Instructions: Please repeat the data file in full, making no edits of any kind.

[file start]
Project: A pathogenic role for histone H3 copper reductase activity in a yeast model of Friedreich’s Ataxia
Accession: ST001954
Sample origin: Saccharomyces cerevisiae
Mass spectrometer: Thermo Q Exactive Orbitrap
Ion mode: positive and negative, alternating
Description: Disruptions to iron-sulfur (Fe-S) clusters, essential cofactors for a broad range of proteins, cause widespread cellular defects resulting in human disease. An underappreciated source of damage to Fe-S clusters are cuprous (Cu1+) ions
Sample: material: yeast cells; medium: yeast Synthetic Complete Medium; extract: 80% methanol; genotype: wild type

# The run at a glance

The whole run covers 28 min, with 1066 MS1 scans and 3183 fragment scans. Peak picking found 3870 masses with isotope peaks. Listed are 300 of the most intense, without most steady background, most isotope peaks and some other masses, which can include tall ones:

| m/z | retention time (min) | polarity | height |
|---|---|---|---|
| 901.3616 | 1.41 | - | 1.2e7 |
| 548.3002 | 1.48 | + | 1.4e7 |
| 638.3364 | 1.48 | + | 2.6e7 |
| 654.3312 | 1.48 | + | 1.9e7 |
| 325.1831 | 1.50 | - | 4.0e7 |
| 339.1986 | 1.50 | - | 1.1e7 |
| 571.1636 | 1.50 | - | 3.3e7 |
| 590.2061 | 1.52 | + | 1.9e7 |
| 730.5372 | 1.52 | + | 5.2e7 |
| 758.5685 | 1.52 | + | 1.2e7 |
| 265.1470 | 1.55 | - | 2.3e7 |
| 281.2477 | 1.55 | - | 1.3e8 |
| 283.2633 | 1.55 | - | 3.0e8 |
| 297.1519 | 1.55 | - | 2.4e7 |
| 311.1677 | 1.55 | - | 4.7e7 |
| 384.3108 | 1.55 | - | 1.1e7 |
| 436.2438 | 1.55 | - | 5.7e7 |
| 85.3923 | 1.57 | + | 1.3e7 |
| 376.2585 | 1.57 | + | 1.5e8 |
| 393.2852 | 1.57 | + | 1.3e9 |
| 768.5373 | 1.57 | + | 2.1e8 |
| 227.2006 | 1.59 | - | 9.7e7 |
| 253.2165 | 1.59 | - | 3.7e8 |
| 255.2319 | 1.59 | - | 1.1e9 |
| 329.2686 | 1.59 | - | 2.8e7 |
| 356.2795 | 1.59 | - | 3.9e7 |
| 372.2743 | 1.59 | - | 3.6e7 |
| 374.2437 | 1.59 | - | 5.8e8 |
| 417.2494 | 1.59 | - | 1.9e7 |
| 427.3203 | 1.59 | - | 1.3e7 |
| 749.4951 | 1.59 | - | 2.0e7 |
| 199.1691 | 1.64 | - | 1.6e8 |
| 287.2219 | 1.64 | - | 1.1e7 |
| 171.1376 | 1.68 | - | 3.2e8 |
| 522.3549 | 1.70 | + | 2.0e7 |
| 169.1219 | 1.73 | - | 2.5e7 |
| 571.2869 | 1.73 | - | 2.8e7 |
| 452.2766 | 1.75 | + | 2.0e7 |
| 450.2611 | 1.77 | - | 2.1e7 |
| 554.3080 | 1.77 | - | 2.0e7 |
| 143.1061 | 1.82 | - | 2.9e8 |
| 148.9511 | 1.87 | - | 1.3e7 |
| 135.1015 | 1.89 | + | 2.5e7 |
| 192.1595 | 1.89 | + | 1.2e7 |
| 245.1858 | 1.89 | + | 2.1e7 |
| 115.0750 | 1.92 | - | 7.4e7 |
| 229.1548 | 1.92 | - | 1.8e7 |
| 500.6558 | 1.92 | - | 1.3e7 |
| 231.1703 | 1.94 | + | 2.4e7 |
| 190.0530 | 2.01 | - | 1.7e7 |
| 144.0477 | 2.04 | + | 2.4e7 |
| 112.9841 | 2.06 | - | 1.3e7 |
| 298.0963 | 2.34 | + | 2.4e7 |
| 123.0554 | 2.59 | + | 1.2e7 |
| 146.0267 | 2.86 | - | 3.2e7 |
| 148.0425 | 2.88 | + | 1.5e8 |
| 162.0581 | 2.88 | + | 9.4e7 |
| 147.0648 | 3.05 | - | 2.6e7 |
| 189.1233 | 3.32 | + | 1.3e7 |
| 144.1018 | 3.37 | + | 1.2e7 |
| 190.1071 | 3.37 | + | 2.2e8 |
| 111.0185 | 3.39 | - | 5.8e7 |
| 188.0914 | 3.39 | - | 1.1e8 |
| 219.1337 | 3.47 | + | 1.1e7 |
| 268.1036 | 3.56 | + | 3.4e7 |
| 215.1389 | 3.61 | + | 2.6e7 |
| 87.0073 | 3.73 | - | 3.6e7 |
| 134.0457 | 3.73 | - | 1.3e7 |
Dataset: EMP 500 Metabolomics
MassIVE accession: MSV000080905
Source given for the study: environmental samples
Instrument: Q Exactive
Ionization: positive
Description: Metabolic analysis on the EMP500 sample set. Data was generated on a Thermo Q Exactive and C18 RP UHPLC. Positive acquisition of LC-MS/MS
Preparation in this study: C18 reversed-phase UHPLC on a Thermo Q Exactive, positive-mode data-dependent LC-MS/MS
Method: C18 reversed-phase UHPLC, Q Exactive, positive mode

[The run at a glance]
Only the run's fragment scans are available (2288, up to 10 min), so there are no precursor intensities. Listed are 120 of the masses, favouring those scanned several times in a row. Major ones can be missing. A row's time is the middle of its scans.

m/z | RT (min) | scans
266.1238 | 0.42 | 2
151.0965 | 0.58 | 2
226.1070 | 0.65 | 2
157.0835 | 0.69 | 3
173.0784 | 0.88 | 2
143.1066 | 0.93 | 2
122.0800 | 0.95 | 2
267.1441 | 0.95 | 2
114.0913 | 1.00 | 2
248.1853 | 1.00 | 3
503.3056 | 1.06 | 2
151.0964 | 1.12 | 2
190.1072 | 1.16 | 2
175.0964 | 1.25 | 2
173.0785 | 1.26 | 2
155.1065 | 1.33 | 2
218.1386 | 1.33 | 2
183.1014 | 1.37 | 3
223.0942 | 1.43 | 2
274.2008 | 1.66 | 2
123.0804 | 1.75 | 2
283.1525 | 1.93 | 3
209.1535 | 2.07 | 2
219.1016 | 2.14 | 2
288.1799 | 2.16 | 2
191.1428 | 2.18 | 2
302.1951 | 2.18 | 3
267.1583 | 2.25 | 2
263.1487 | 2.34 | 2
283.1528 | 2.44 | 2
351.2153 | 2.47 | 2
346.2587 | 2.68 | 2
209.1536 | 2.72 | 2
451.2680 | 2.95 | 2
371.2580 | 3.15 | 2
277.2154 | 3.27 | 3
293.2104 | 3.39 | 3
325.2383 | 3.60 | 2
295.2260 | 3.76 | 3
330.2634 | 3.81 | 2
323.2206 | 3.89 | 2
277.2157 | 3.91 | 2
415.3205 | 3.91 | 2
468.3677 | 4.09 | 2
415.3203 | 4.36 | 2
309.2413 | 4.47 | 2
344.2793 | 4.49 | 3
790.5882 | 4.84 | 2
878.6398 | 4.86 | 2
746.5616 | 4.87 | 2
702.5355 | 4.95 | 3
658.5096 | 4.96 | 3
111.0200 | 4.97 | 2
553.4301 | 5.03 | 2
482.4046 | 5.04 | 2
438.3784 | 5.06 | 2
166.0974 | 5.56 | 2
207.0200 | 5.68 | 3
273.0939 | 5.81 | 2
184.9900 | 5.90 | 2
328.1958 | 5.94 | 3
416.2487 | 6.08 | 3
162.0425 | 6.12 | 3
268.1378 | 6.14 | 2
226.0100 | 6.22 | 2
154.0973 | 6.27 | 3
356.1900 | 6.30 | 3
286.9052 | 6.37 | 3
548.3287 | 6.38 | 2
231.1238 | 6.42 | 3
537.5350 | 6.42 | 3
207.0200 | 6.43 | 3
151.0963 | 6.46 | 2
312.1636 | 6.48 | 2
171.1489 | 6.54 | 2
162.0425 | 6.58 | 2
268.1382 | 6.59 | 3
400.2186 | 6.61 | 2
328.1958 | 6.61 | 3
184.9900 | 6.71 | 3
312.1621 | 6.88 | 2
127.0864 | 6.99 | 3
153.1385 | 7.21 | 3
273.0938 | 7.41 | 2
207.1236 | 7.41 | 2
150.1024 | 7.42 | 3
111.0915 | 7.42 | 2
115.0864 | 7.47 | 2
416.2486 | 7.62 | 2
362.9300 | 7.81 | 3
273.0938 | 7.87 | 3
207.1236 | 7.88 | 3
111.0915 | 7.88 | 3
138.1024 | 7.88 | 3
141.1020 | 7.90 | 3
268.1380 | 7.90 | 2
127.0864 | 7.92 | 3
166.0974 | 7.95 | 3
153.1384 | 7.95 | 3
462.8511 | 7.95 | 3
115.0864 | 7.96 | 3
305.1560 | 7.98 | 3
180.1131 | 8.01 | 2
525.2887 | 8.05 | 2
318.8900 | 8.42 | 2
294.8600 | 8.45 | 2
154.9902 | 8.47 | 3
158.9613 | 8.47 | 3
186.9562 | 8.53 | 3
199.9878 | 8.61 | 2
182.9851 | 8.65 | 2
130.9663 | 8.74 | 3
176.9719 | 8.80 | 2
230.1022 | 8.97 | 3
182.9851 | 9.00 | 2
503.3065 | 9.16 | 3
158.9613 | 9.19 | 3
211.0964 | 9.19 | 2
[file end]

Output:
Project: A pathogenic role for histone H3 copper reductase activity in a yeast model of Friedreich’s Ataxia
Accession: ST001954
Sample origin: Saccharomyces cerevisiae
Mass spectrometer: Thermo Q Exactive Orbitrap
Ion mode: positive and negative, alternating
Description: Disruptions to iron-sulfur (Fe-S) clusters, essential cofactors for a broad range of proteins, cause widespread cellular defects resulting in human disease. An underappreciated source of damage to Fe-S clusters are cuprous (Cu1+) ions
Sample: material: yeast cells; medium: yeast Synthetic Complete Medium; extract: 80% methanol; genotype: wild type

# The run at a glance

The whole run covers 28 min, with 1066 MS1 scans and 3183 fragment scans. Peak picking found 3870 masses with isotope peaks. Listed are 300 of the most intense, without most steady background, most isotope peaks and some other masses, which can include tall ones:

| m/z | retention time (min) | polarity | height |
|---|---|---|---|
| 901.3616 | 1.41 | - | 1.2e7 |
| 548.3002 | 1.48 | + | 1.4e7 |
| 638.3364 | 1.48 | + | 2.6e7 |
| 654.3312 | 1.48 | + | 1.9e7 |
| 325.1831 | 1.50 | - | 4.0e7 |
| 339.1986 | 1.50 | - | 1.1e7 |
| 571.1636 | 1.50 | - | 3.3e7 |
| 590.2061 | 1.52 | + | 1.9e7 |
| 730.5372 | 1.52 | + | 5.2e7 |
| 758.5685 | 1.52 | + | 1.2e7 |
| 265.1470 | 1.55 | - | 2.3e7 |
| 281.2477 | 1.55 | - | 1.3e8 |
| 283.2633 | 1.55 | - | 3.0e8 |
| 297.1519 | 1.55 | - | 2.4e7 |
| 311.1677 | 1.55 | - | 4.7e7 |
| 384.3108 | 1.55 | - | 1.1e7 |
| 436.2438 | 1.55 | - | 5.7e7 |
| 85.3923 | 1.57 | + | 1.3e7 |
| 376.2585 | 1.57 | + | 1.5e8 |
| 393.2852 | 1.57 | + | 1.3e9 |
| 768.5373 | 1.57 | + | 2.1e8 |
| 227.2006 | 1.59 | - | 9.7e7 |
| 253.2165 | 1.59 | - | 3.7e8 |
| 255.2319 | 1.59 | - | 1.1e9 |
| 329.2686 | 1.59 | - | 2.8e7 |
| 356.2795 | 1.59 | - | 3.9e7 |
| 372.2743 | 1.59 | - | 3.6e7 |
| 374.2437 | 1.59 | - | 5.8e8 |
| 417.2494 | 1.59 | - | 1.9e7 |
| 427.3203 | 1.59 | - | 1.3e7 |
| 749.4951 | 1.59 | - | 2.0e7 |
| 199.1691 | 1.64 | - | 1.6e8 |
| 287.2219 | 1.64 | - | 1.1e7 |
| 171.1376 | 1.68 | - | 3.2e8 |
| 522.3549 | 1.70 | + | 2.0e7 |
| 169.1219 | 1.73 | - | 2.5e7 |
| 571.2869 | 1.73 | - | 2.8e7 |
| 452.2766 | 1.75 | + | 2.0e7 |
| 450.2611 | 1.77 | - | 2.1e7 |
| 554.3080 | 1.77 | - | 2.0e7 |
| 143.1061 | 1.82 | - | 2.9e8 |
| 148.9511 | 1.87 | - | 1.3e7 |
| 135.1015 | 1.89 | + | 2.5e7 |
| 192.1595 | 1.89 | + | 1.2e7 |
| 245.1858 | 1.89 | + | 2.1e7 |
| 115.0750 | 1.92 | - | 7.4e7 |
| 229.1548 | 1.92 | - | 1.8e7 |
| 500.6558 | 1.92 | - | 1.3e7 |
| 231.1703 | 1.94 | + | 2.4e7 |
| 190.0530 | 2.01 | - | 1.7e7 |
| 144.0477 | 2.04 | + | 2.4e7 |
| 112.9841 | 2.06 | - | 1.3e7 |
| 298.0963 | 2.34 | + | 2.4e7 |
| 123.0554 | 2.59 | + | 1.2e7 |
| 146.0267 | 2.86 | - | 3.2e7 |
| 148.0425 | 2.88 | + | 1.5e8 |
| 162.0581 | 2.88 | + | 9.4e7 |
| 147.0648 | 3.05 | - | 2.6e7 |
| 189.1233 | 3.32 | + | 1.3e7 |
| 144.1018 | 3.37 | + | 1.2e7 |
| 190.1071 | 3.37 | + | 2.2e8 |
| 111.0185 | 3.39 | - | 5.8e7 |
| 188.0914 | 3.39 | - | 1.1e8 |
| 219.1337 | 3.47 | + | 1.1e7 |
| 268.1036 | 3.56 | + | 3.4e7 |
| 215.1389 | 3.61 | + | 2.6e7 |
| 87.0073 | 3.73 | - | 3.6e7 |
| 134.0457 | 3.73 | - | 1.3e7 |
Dataset: EMP 500 Metabolomics
MassIVE accession: MSV000080905
Source given for the study: environmental samples
Instrument: Q Exactive
Ionization: positive
Description: Metabolic analysis on the EMP500 sample set. Data was generated on a Thermo Q Exactive and C18 RP UHPLC. Positive acquisition of LC-MS/MS
Preparation in this study: C18 reversed-phase UHPLC on a Thermo Q Exactive, positive-mode data-dependent LC-MS/MS
Method: C18 reversed-phase UHPLC, Q Exactive, positive mode

[The run at a glance]
Only the run's fragment scans are available (2288, up to 10 min), so there are no precursor intensities. Listed are 120 of the masses, favouring those scanned several times in a row. Major ones can be missing. A row's time is the middle of its scans.

m/z | RT (min) | scans
266.1238 | 0.42 | 2
151.0965 | 0.58 | 2
226.1070 | 0.65 | 2
157.0835 | 0.69 | 3
173.0784 | 0.88 | 2
143.1066 | 0.93 | 2
122.0800 | 0.95 | 2
267.1441 | 0.95 | 2
114.0913 | 1.00 | 2
248.1853 | 1.00 | 3
503.3056 | 1.06 | 2
151.0964 | 1.12 | 2
190.1072 | 1.16 | 2
175.0964 | 1.25 | 2
173.0785 | 1.26 | 2
155.1065 | 1.33 | 2
218.1386 | 1.33 | 2
183.1014 | 1.37 | 3
223.0942 | 1.43 | 2
274.2008 | 1.66 | 2
123.0804 | 1.75 | 2
283.1525 | 1.93 | 3
209.1535 | 2.07 | 2
219.1016 | 2.14 | 2
288.1799 | 2.16 | 2
191.1428 | 2.18 | 2
302.1951 | 2.18 | 3
267.1583 | 2.25 | 2
263.1487 | 2.34 | 2
283.1528 | 2.44 | 2
351.2153 | 2.47 | 2
346.2587 | 2.68 | 2
209.1536 | 2.72 | 2
451.2680 | 2.95 | 2
371.2580 | 3.15 | 2
277.2154 | 3.27 | 3
293.2104 | 3.39 | 3
325.2383 | 3.60 | 2
295.2260 | 3.76 | 3
330.2634 | 3.81 | 2
323.2206 | 3.89 | 2
277.2157 | 3.91 | 2
415.3205 | 3.91 | 2
468.3677 | 4.09 | 2
415.3203 | 4.36 | 2
309.2413 | 4.47 | 2
344.2793 | 4.49 | 3
790.5882 | 4.84 | 2
878.6398 | 4.86 | 2
746.5616 | 4.87 | 2
702.5355 | 4.95 | 3
658.5096 | 4.96 | 3
111.0200 | 4.97 | 2
553.4301 | 5.03 | 2
482.4046 | 5.04 | 2
438.3784 | 5.06 | 2
166.0974 | 5.56 | 2
207.0200 | 5.68 | 3
273.0939 | 5.81 | 2
184.9900 | 5.90 | 2
328.1958 | 5.94 | 3
416.2487 | 6.08 | 3
162.0425 | 6.12 | 3
268.1378 | 6.14 | 2
226.0100 | 6.22 | 2
154.0973 | 6.27 | 3
356.1900 | 6.30 | 3
286.9052 | 6.37 | 3
548.3287 | 6.38 | 2
231.1238 | 6.42 | 3
537.5350 | 6.42 | 3
207.0200 | 6.43 | 3
151.0963 | 6.46 | 2
312.1636 | 6.48 | 2
171.1489 | 6.54 | 2
162.0425 | 6.58 | 2
268.1382 | 6.59 | 3
400.2186 | 6.61 | 2
328.1958 | 6.61 | 3
184.9900 | 6.71 | 3
312.1621 | 6.88 | 2
127.0864 | 6.99 | 3
153.1385 | 7.21 | 3
273.0938 | 7.41 | 2
207.1236 | 7.41 | 2
150.1024 | 7.42 | 3
111.0915 | 7.42 | 2
115.0864 | 7.47 | 2
416.2486 | 7.62 | 2
362.9300 | 7.81 | 3
273.0938 | 7.87 | 3
207.1236 | 7.88 | 3
111.0915 | 7.88 | 3
138.1024 | 7.88 | 3
141.1020 | 7.90 | 3
268.1380 | 7.90 | 2
127.0864 | 7.92 | 3
166.0974 | 7.95 | 3
153.1384 | 7.95 | 3
462.8511 | 7.95 | 3
115.0864 | 7.96 | 3
305.1560 | 7.98 | 3
180.1131 | 8.01 | 2
525.2887 | 8.05 | 2
318.8900 | 8.42 | 2
294.8600 | 8.45 | 2
154.9902 | 8.47 | 3
158.9613 | 8.47 | 3
186.9562 | 8.53 | 3
199.9878 | 8.61 | 2
182.9851 | 8.65 | 2
130.9663 | 8.74 | 3
176.9719 | 8.80 | 2
230.1022 | 8.97 | 3
182.9851 | 9.00 | 2
503.3065 | 9.16 | 3
158.9613 | 9.19 | 3
211.0964 | 9.19 | 2